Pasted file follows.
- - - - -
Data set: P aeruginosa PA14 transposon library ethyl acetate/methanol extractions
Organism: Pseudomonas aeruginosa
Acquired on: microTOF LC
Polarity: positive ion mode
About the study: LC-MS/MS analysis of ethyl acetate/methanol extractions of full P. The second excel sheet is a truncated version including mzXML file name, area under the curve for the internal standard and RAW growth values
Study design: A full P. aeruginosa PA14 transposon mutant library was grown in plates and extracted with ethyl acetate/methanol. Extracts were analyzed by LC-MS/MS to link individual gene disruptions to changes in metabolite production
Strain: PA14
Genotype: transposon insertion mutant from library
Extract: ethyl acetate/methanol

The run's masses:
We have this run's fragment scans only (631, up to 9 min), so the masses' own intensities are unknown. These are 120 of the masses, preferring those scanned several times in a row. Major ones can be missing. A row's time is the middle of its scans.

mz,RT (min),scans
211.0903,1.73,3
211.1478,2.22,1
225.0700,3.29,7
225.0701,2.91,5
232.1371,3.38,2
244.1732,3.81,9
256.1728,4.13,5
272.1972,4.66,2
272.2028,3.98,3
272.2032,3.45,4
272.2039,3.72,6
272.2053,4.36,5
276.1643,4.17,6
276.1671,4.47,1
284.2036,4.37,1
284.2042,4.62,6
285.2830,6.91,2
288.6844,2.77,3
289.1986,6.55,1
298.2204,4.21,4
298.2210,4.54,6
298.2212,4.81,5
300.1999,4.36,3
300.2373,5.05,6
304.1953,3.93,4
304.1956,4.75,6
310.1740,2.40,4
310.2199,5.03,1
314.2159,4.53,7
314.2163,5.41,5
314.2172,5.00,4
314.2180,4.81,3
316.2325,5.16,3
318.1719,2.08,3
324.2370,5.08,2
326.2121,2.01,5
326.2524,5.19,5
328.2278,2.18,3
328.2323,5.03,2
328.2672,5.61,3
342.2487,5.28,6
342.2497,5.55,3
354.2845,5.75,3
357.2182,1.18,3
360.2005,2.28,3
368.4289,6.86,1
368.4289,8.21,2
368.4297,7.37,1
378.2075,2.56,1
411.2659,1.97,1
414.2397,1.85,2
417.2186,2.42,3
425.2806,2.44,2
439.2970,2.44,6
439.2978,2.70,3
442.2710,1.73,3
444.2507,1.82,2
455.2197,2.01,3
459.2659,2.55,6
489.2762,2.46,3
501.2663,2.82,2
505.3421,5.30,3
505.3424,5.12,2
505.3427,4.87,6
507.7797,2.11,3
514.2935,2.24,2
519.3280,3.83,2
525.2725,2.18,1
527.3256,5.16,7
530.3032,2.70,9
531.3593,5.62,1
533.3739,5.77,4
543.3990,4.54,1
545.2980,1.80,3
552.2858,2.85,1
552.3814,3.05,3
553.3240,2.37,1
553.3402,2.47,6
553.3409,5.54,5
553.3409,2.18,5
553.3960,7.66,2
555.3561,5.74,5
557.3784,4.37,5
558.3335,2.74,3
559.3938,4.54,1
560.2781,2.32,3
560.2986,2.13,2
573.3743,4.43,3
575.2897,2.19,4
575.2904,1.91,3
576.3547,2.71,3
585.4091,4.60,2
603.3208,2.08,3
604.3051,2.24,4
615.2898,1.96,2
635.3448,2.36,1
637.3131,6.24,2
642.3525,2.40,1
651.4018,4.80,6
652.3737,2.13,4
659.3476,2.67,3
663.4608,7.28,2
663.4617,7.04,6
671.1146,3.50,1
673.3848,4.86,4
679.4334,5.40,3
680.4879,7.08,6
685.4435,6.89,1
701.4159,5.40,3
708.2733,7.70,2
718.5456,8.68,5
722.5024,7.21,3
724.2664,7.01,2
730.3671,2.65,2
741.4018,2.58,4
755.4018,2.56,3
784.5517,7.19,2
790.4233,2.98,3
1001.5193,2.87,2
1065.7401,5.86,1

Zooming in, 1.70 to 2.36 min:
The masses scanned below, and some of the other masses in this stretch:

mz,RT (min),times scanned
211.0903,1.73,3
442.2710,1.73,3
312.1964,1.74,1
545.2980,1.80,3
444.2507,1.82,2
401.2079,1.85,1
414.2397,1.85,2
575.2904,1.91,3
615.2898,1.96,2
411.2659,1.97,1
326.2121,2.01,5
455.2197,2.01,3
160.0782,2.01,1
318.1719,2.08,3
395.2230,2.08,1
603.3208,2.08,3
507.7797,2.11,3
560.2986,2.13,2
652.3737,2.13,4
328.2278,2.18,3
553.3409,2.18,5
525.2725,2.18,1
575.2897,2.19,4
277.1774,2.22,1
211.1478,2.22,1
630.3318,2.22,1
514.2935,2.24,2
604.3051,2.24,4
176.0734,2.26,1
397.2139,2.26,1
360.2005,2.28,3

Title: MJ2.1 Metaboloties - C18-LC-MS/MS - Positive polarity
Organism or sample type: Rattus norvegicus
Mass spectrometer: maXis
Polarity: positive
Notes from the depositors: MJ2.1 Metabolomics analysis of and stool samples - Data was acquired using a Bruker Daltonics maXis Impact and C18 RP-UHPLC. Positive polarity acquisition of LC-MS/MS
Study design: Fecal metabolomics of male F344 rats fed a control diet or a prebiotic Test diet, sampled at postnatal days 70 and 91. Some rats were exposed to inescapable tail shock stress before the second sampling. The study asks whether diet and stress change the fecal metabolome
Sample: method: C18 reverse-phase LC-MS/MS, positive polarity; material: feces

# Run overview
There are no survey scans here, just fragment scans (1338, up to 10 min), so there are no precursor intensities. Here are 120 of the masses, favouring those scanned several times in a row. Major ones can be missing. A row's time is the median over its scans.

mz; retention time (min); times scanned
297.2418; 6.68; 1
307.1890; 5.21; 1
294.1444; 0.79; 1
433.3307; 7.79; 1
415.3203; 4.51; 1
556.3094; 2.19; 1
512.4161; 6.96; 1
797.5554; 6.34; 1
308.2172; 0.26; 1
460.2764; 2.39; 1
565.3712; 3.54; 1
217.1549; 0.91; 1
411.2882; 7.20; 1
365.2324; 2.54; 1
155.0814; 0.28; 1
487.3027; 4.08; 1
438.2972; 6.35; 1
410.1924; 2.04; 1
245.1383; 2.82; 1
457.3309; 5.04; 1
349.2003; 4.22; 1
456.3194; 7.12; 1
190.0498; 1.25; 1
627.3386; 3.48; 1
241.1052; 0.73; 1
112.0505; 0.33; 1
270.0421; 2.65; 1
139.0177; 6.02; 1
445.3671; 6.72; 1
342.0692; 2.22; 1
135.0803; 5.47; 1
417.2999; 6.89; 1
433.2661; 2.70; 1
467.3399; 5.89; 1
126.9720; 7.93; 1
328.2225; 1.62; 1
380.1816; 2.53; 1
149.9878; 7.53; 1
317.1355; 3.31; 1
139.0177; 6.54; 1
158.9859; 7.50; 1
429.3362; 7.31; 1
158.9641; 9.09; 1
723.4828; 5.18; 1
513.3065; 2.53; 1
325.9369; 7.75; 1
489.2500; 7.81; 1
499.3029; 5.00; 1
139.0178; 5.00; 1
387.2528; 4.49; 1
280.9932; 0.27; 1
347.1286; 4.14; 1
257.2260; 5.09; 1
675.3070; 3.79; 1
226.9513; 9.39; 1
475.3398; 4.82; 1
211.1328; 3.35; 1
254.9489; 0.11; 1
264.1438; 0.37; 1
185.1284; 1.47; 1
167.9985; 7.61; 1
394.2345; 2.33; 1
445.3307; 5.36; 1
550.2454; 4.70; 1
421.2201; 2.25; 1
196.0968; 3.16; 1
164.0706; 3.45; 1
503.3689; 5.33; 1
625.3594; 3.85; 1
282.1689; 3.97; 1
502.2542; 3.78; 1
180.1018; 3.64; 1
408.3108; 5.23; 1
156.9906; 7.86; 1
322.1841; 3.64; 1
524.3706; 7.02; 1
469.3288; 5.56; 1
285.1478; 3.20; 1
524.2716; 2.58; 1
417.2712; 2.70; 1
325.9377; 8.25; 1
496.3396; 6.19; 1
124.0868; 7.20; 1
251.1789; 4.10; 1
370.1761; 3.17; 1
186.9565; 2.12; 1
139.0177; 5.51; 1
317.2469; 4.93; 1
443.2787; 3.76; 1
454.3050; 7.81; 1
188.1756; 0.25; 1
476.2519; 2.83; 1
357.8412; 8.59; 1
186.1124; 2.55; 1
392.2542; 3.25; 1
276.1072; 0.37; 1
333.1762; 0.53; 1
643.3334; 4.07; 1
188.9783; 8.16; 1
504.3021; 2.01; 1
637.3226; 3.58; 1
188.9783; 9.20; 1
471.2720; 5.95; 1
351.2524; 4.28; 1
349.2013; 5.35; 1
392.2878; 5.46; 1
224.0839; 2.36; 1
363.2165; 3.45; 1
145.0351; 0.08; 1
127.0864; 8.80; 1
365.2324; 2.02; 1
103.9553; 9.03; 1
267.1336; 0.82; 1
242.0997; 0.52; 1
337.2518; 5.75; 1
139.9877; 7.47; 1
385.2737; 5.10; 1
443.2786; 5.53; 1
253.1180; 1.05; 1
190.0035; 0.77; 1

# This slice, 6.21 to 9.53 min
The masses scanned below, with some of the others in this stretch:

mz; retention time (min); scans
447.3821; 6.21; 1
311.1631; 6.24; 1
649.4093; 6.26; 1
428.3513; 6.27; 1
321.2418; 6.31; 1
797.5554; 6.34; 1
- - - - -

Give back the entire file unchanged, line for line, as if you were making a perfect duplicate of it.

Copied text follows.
Data set: P aeruginosa PA14 transposon library ethyl acetate/methanol extractions
Organism: Pseudomonas aeruginosa
Acquired on: microTOF LC
Polarity: positive ion mode
About the study: LC-MS/MS analysis of ethyl acetate/methanol extractions of full P. The second excel sheet is a truncated version including mzXML file name, area under the curve for the internal standard and RAW growth values
Study design: A full P. aeruginosa PA14 transposon mutant library was grown in plates and extracted with ethyl acetate/methanol. Extracts were analyzed by LC-MS/MS to link individual gene disruptions to changes in metabolite production
Strain: PA14
Genotype: transposon insertion mutant from library
Extract: ethyl acetate/methanol

The run's masses:
We have this run's fragment scans only (631, up to 9 min), so the masses' own intensities are unknown. These are 120 of the masses, preferring those scanned several times in a row. Major ones can be missing. A row's time is the middle of its scans.

mz,RT (min),scans
211.0903,1.73,3
211.1478,2.22,1
225.0700,3.29,7
225.0701,2.91,5
232.1371,3.38,2
244.1732,3.81,9
256.1728,4.13,5
272.1972,4.66,2
272.2028,3.98,3
272.2032,3.45,4
272.2039,3.72,6
272.2053,4.36,5
276.1643,4.17,6
276.1671,4.47,1
284.2036,4.37,1
284.2042,4.62,6
285.2830,6.91,2
288.6844,2.77,3
289.1986,6.55,1
298.2204,4.21,4
298.2210,4.54,6
298.2212,4.81,5
300.1999,4.36,3
300.2373,5.05,6
304.1953,3.93,4
304.1956,4.75,6
310.1740,2.40,4
310.2199,5.03,1
314.2159,4.53,7
314.2163,5.41,5
314.2172,5.00,4
314.2180,4.81,3
316.2325,5.16,3
318.1719,2.08,3
324.2370,5.08,2
326.2121,2.01,5
326.2524,5.19,5
328.2278,2.18,3
328.2323,5.03,2
328.2672,5.61,3
342.2487,5.28,6
342.2497,5.55,3
354.2845,5.75,3
357.2182,1.18,3
360.2005,2.28,3
368.4289,6.86,1
368.4289,8.21,2
368.4297,7.37,1
378.2075,2.56,1
411.2659,1.97,1
414.2397,1.85,2
417.2186,2.42,3
425.2806,2.44,2
439.2970,2.44,6
439.2978,2.70,3
442.2710,1.73,3
444.2507,1.82,2
455.2197,2.01,3
459.2659,2.55,6
489.2762,2.46,3
501.2663,2.82,2
505.3421,5.30,3
505.3424,5.12,2
505.3427,4.87,6
507.7797,2.11,3
514.2935,2.24,2
519.3280,3.83,2
525.2725,2.18,1
527.3256,5.16,7
530.3032,2.70,9
531.3593,5.62,1
533.3739,5.77,4
543.3990,4.54,1
545.2980,1.80,3
552.2858,2.85,1
552.3814,3.05,3
553.3240,2.37,1
553.3402,2.47,6
553.3409,5.54,5
553.3409,2.18,5
553.3960,7.66,2
555.3561,5.74,5
557.3784,4.37,5
558.3335,2.74,3
559.3938,4.54,1
560.2781,2.32,3
560.2986,2.13,2
573.3743,4.43,3
575.2897,2.19,4
575.2904,1.91,3
576.3547,2.71,3
585.4091,4.60,2
603.3208,2.08,3
604.3051,2.24,4
615.2898,1.96,2
635.3448,2.36,1
637.3131,6.24,2
642.3525,2.40,1
651.4018,4.80,6
652.3737,2.13,4
659.3476,2.67,3
663.4608,7.28,2
663.4617,7.04,6
671.1146,3.50,1
673.3848,4.86,4
679.4334,5.40,3
680.4879,7.08,6
685.4435,6.89,1
701.4159,5.40,3
708.2733,7.70,2
718.5456,8.68,5
722.5024,7.21,3
724.2664,7.01,2
730.3671,2.65,2
741.4018,2.58,4
755.4018,2.56,3
784.5517,7.19,2
790.4233,2.98,3
1001.5193,2.87,2
1065.7401,5.86,1

Zooming in, 1.70 to 2.36 min:
The masses scanned below, and some of the other masses in this stretch:

mz,RT (min),times scanned
211.0903,1.73,3
442.2710,1.73,3
312.1964,1.74,1
545.2980,1.80,3
444.2507,1.82,2
401.2079,1.85,1
414.2397,1.85,2
575.2904,1.91,3
615.2898,1.96,2
411.2659,1.97,1
326.2121,2.01,5
455.2197,2.01,3
160.0782,2.01,1
318.1719,2.08,3
395.2230,2.08,1
603.3208,2.08,3
507.7797,2.11,3
560.2986,2.13,2
652.3737,2.13,4
328.2278,2.18,3
553.3409,2.18,5
525.2725,2.18,1
575.2897,2.19,4
277.1774,2.22,1
211.1478,2.22,1
630.3318,2.22,1
514.2935,2.24,2
604.3051,2.24,4
176.0734,2.26,1
397.2139,2.26,1
360.2005,2.28,3

Title: MJ2.1 Metaboloties - C18-LC-MS/MS - Positive polarity
Organism or sample type: Rattus norvegicus
Mass spectrometer: maXis
Polarity: positive
Notes from the depositors: MJ2.1 Metabolomics analysis of and stool samples - Data was acquired using a Bruker Daltonics maXis Impact and C18 RP-UHPLC. Positive polarity acquisition of LC-MS/MS
Study design: Fecal metabolomics of male F344 rats fed a control diet or a prebiotic Test diet, sampled at postnatal days 70 and 91. Some rats were exposed to inescapable tail shock stress before the second sampling. The study asks whether diet and stress change the fecal metabolome
Sample: method: C18 reverse-phase LC-MS/MS, positive polarity; material: feces

# Run overview
There are no survey scans here, just fragment scans (1338, up to 10 min), so there are no precursor intensities. Here are 120 of the masses, favouring those scanned several times in a row. Major ones can be missing. A row's time is the median over its scans.

mz; retention time (min); times scanned
297.2418; 6.68; 1
307.1890; 5.21; 1
294.1444; 0.79; 1
433.3307; 7.79; 1
415.3203; 4.51; 1
556.3094; 2.19; 1
512.4161; 6.96; 1
797.5554; 6.34; 1
308.2172; 0.26; 1
460.2764; 2.39; 1
565.3712; 3.54; 1
217.1549; 0.91; 1
411.2882; 7.20; 1
365.2324; 2.54; 1
155.0814; 0.28; 1
487.3027; 4.08; 1
438.2972; 6.35; 1
410.1924; 2.04; 1
245.1383; 2.82; 1
457.3309; 5.04; 1
349.2003; 4.22; 1
456.3194; 7.12; 1
190.0498; 1.25; 1
627.3386; 3.48; 1
241.1052; 0.73; 1
112.0505; 0.33; 1
270.0421; 2.65; 1
139.0177; 6.02; 1
445.3671; 6.72; 1
342.0692; 2.22; 1
135.0803; 5.47; 1
417.2999; 6.89; 1
433.2661; 2.70; 1
467.3399; 5.89; 1
126.9720; 7.93; 1
328.2225; 1.62; 1
380.1816; 2.53; 1
149.9878; 7.53; 1
317.1355; 3.31; 1
139.0177; 6.54; 1
158.9859; 7.50; 1
429.3362; 7.31; 1
158.9641; 9.09; 1
723.4828; 5.18; 1
513.3065; 2.53; 1
325.9369; 7.75; 1
489.2500; 7.81; 1
499.3029; 5.00; 1
139.0178; 5.00; 1
387.2528; 4.49; 1
280.9932; 0.27; 1
347.1286; 4.14; 1
257.2260; 5.09; 1
675.3070; 3.79; 1
226.9513; 9.39; 1
475.3398; 4.82; 1
211.1328; 3.35; 1
254.9489; 0.11; 1
264.1438; 0.37; 1
185.1284; 1.47; 1
167.9985; 7.61; 1
394.2345; 2.33; 1
445.3307; 5.36; 1
550.2454; 4.70; 1
421.2201; 2.25; 1
196.0968; 3.16; 1
164.0706; 3.45; 1
503.3689; 5.33; 1
625.3594; 3.85; 1
282.1689; 3.97; 1
502.2542; 3.78; 1
180.1018; 3.64; 1
408.3108; 5.23; 1
156.9906; 7.86; 1
322.1841; 3.64; 1
524.3706; 7.02; 1
469.3288; 5.56; 1
285.1478; 3.20; 1
524.2716; 2.58; 1
417.2712; 2.70; 1
325.9377; 8.25; 1
496.3396; 6.19; 1
124.0868; 7.20; 1
251.1789; 4.10; 1
370.1761; 3.17; 1
186.9565; 2.12; 1
139.0177; 5.51; 1
317.2469; 4.93; 1
443.2787; 3.76; 1
454.3050; 7.81; 1
188.1756; 0.25; 1
476.2519; 2.83; 1
357.8412; 8.59; 1
186.1124; 2.55; 1
392.2542; 3.25; 1
276.1072; 0.37; 1
333.1762; 0.53; 1
643.3334; 4.07; 1
188.9783; 8.16; 1
504.3021; 2.01; 1
637.3226; 3.58; 1
188.9783; 9.20; 1
471.2720; 5.95; 1
351.2524; 4.28; 1
349.2013; 5.35; 1
392.2878; 5.46; 1
224.0839; 2.36; 1
363.2165; 3.45; 1
145.0351; 0.08; 1
127.0864; 8.80; 1
365.2324; 2.02; 1
103.9553; 9.03; 1
267.1336; 0.82; 1
242.0997; 0.52; 1
337.2518; 5.75; 1
139.9877; 7.47; 1
385.2737; 5.10; 1
443.2786; 5.53; 1
253.1180; 1.05; 1
190.0035; 0.77; 1

# This slice, 6.21 to 9.53 min
The masses scanned below, with some of the others in this stretch:

mz; retention time (min); scans
447.3821; 6.21; 1
311.1631; 6.24; 1
649.4093; 6.26; 1
428.3513; 6.27; 1
321.2418; 6.31; 1
797.5554; 6.34; 1